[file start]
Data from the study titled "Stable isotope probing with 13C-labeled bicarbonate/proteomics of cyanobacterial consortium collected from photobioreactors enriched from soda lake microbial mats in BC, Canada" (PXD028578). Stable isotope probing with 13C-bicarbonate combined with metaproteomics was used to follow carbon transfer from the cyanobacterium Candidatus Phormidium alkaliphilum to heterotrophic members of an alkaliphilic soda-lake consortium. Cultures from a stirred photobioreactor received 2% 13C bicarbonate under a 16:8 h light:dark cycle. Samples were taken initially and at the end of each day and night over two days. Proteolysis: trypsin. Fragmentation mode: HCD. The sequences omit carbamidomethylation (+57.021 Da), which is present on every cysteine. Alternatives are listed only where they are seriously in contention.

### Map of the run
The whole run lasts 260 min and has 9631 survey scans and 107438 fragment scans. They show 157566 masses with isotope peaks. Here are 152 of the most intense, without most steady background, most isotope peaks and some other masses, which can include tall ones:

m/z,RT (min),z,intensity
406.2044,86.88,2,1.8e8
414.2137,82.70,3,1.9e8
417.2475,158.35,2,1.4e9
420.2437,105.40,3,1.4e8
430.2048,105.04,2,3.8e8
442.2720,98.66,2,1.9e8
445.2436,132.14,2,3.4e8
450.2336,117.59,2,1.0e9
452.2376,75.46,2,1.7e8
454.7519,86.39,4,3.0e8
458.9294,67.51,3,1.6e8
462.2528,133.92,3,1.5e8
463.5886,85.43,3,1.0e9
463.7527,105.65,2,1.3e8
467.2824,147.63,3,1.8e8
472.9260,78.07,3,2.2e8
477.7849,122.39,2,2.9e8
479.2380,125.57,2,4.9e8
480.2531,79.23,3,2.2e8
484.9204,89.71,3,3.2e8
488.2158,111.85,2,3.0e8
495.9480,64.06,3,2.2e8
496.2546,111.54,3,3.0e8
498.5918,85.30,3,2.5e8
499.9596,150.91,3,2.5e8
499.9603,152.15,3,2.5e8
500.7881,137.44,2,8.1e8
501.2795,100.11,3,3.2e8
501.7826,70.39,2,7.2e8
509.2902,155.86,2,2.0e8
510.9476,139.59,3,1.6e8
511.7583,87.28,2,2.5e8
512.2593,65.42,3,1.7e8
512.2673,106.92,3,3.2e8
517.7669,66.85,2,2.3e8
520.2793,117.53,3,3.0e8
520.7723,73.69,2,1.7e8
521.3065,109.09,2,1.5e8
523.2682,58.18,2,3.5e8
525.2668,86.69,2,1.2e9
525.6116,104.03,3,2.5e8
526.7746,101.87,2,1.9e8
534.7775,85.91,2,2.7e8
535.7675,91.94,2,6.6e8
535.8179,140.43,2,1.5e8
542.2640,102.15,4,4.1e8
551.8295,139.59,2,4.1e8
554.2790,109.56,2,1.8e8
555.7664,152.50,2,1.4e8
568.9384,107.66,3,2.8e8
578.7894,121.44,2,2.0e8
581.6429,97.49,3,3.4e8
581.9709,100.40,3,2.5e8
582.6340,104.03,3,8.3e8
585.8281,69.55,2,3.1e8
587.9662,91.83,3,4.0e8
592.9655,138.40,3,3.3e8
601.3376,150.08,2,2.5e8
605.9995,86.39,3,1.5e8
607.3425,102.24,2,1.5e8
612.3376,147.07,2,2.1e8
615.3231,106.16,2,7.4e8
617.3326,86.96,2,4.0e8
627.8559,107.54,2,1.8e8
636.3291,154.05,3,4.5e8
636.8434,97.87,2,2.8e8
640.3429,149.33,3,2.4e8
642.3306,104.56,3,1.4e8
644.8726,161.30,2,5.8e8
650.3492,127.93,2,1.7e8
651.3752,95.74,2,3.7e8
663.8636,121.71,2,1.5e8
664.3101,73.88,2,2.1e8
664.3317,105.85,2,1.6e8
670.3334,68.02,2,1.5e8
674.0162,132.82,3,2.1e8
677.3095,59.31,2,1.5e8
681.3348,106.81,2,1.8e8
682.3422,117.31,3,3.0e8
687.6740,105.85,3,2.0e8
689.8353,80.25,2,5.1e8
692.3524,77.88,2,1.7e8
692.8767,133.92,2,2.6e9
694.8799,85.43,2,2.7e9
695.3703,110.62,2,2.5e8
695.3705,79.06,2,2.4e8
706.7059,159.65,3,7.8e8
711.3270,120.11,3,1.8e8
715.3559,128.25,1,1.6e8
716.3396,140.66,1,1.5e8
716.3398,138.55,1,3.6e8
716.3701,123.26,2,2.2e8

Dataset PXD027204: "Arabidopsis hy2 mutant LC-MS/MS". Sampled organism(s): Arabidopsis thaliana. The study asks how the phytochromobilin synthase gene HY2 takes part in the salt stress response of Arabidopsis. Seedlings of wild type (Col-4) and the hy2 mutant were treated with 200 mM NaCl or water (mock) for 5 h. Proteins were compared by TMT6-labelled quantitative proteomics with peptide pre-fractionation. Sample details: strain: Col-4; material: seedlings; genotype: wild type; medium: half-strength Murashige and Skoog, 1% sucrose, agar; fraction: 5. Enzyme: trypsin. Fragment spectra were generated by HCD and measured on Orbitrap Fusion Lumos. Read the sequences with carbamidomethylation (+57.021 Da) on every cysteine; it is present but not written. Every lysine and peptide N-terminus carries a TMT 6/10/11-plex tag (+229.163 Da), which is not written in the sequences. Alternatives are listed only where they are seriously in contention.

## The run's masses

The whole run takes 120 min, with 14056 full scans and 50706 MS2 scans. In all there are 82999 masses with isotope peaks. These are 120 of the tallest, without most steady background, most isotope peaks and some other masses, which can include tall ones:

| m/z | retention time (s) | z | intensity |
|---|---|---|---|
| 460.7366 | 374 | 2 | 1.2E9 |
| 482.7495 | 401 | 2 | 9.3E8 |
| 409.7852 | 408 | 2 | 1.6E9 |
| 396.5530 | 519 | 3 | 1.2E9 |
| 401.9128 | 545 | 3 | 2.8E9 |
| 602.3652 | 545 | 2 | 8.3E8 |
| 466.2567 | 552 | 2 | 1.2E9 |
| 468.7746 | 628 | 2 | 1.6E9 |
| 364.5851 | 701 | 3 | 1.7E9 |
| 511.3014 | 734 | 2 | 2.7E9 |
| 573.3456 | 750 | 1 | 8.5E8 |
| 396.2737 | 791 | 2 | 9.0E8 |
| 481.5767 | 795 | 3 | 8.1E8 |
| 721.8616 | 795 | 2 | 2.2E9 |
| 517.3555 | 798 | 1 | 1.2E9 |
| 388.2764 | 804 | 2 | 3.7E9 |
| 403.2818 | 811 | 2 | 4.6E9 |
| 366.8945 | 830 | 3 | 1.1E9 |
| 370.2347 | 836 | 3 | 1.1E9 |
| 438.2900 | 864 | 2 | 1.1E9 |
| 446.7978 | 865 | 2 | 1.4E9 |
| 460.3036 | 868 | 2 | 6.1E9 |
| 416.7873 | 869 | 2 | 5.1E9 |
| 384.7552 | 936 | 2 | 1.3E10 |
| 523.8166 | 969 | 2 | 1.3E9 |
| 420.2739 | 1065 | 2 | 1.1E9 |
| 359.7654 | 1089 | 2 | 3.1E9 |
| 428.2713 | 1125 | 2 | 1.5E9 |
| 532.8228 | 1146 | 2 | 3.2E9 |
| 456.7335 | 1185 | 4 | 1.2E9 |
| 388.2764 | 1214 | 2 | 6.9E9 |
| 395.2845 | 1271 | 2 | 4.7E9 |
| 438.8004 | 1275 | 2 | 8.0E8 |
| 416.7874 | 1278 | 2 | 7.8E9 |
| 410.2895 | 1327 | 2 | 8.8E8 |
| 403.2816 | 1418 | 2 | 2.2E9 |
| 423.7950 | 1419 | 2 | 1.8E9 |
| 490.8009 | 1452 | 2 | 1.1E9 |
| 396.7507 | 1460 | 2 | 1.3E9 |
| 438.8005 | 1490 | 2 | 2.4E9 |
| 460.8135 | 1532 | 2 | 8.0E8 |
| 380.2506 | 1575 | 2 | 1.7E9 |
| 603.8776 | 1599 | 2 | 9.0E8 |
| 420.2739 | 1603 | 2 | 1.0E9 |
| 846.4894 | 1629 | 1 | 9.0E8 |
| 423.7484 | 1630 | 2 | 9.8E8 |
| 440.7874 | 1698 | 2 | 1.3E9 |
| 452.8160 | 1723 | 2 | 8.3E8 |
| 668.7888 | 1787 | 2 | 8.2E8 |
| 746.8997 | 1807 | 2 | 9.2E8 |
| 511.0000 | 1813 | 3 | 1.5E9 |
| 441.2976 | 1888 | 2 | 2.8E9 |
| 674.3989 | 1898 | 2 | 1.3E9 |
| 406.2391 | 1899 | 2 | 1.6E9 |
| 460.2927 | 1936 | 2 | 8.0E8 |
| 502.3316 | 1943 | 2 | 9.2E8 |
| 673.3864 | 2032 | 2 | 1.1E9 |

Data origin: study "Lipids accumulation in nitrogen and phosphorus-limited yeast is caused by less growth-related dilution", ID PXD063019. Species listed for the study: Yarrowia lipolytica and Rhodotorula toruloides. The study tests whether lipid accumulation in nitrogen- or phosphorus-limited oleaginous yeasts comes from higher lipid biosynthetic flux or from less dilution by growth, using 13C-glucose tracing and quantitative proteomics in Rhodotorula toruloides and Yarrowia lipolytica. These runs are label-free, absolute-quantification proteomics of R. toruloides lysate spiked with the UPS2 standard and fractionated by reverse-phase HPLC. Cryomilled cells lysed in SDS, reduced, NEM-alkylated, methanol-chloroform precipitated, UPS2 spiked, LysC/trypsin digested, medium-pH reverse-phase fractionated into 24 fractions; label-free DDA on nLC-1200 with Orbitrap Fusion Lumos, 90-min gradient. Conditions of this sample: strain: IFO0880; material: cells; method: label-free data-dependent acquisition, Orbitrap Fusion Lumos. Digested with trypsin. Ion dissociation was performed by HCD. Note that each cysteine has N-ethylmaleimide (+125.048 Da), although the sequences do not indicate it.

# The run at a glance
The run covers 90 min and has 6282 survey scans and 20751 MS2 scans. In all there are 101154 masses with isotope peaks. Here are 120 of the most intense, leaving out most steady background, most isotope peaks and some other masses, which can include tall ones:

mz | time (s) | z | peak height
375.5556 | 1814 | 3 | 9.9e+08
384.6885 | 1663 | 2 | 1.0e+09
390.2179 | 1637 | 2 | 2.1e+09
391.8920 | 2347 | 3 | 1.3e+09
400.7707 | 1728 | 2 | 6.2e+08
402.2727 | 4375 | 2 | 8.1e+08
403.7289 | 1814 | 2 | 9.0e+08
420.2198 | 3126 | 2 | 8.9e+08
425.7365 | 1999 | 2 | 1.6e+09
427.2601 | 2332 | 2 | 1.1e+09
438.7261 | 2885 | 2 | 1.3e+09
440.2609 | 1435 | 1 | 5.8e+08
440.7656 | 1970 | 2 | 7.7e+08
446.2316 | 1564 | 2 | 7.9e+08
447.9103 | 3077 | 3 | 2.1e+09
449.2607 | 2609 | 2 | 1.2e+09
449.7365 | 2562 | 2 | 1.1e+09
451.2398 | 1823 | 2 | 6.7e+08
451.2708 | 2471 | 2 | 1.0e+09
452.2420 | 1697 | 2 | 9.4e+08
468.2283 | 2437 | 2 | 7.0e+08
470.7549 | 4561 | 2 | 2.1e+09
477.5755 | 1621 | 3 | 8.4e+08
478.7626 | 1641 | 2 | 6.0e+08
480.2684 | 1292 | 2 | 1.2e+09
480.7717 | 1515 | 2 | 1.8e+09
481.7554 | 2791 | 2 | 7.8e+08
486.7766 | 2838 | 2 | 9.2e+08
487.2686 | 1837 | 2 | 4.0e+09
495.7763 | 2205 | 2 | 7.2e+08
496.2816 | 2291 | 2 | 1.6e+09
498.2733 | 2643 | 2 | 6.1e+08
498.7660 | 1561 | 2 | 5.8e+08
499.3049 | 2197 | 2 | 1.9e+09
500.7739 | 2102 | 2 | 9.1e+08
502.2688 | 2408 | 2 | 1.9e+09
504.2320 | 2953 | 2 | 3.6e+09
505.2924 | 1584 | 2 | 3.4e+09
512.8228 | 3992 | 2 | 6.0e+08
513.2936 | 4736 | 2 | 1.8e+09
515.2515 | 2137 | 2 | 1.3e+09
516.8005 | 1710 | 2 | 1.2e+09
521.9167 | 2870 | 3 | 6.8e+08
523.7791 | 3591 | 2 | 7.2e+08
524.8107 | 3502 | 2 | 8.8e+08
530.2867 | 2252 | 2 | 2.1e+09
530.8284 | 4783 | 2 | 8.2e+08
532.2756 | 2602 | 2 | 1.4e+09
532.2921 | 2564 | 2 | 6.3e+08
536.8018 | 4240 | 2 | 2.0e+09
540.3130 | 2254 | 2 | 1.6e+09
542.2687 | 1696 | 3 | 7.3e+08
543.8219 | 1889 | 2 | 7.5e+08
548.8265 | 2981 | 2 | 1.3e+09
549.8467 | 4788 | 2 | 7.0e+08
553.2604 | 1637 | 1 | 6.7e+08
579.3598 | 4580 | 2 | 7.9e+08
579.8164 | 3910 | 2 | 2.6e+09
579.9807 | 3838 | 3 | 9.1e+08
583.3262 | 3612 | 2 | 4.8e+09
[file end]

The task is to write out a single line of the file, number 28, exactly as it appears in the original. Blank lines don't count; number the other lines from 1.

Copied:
498.5918,85.30,3,2.5e8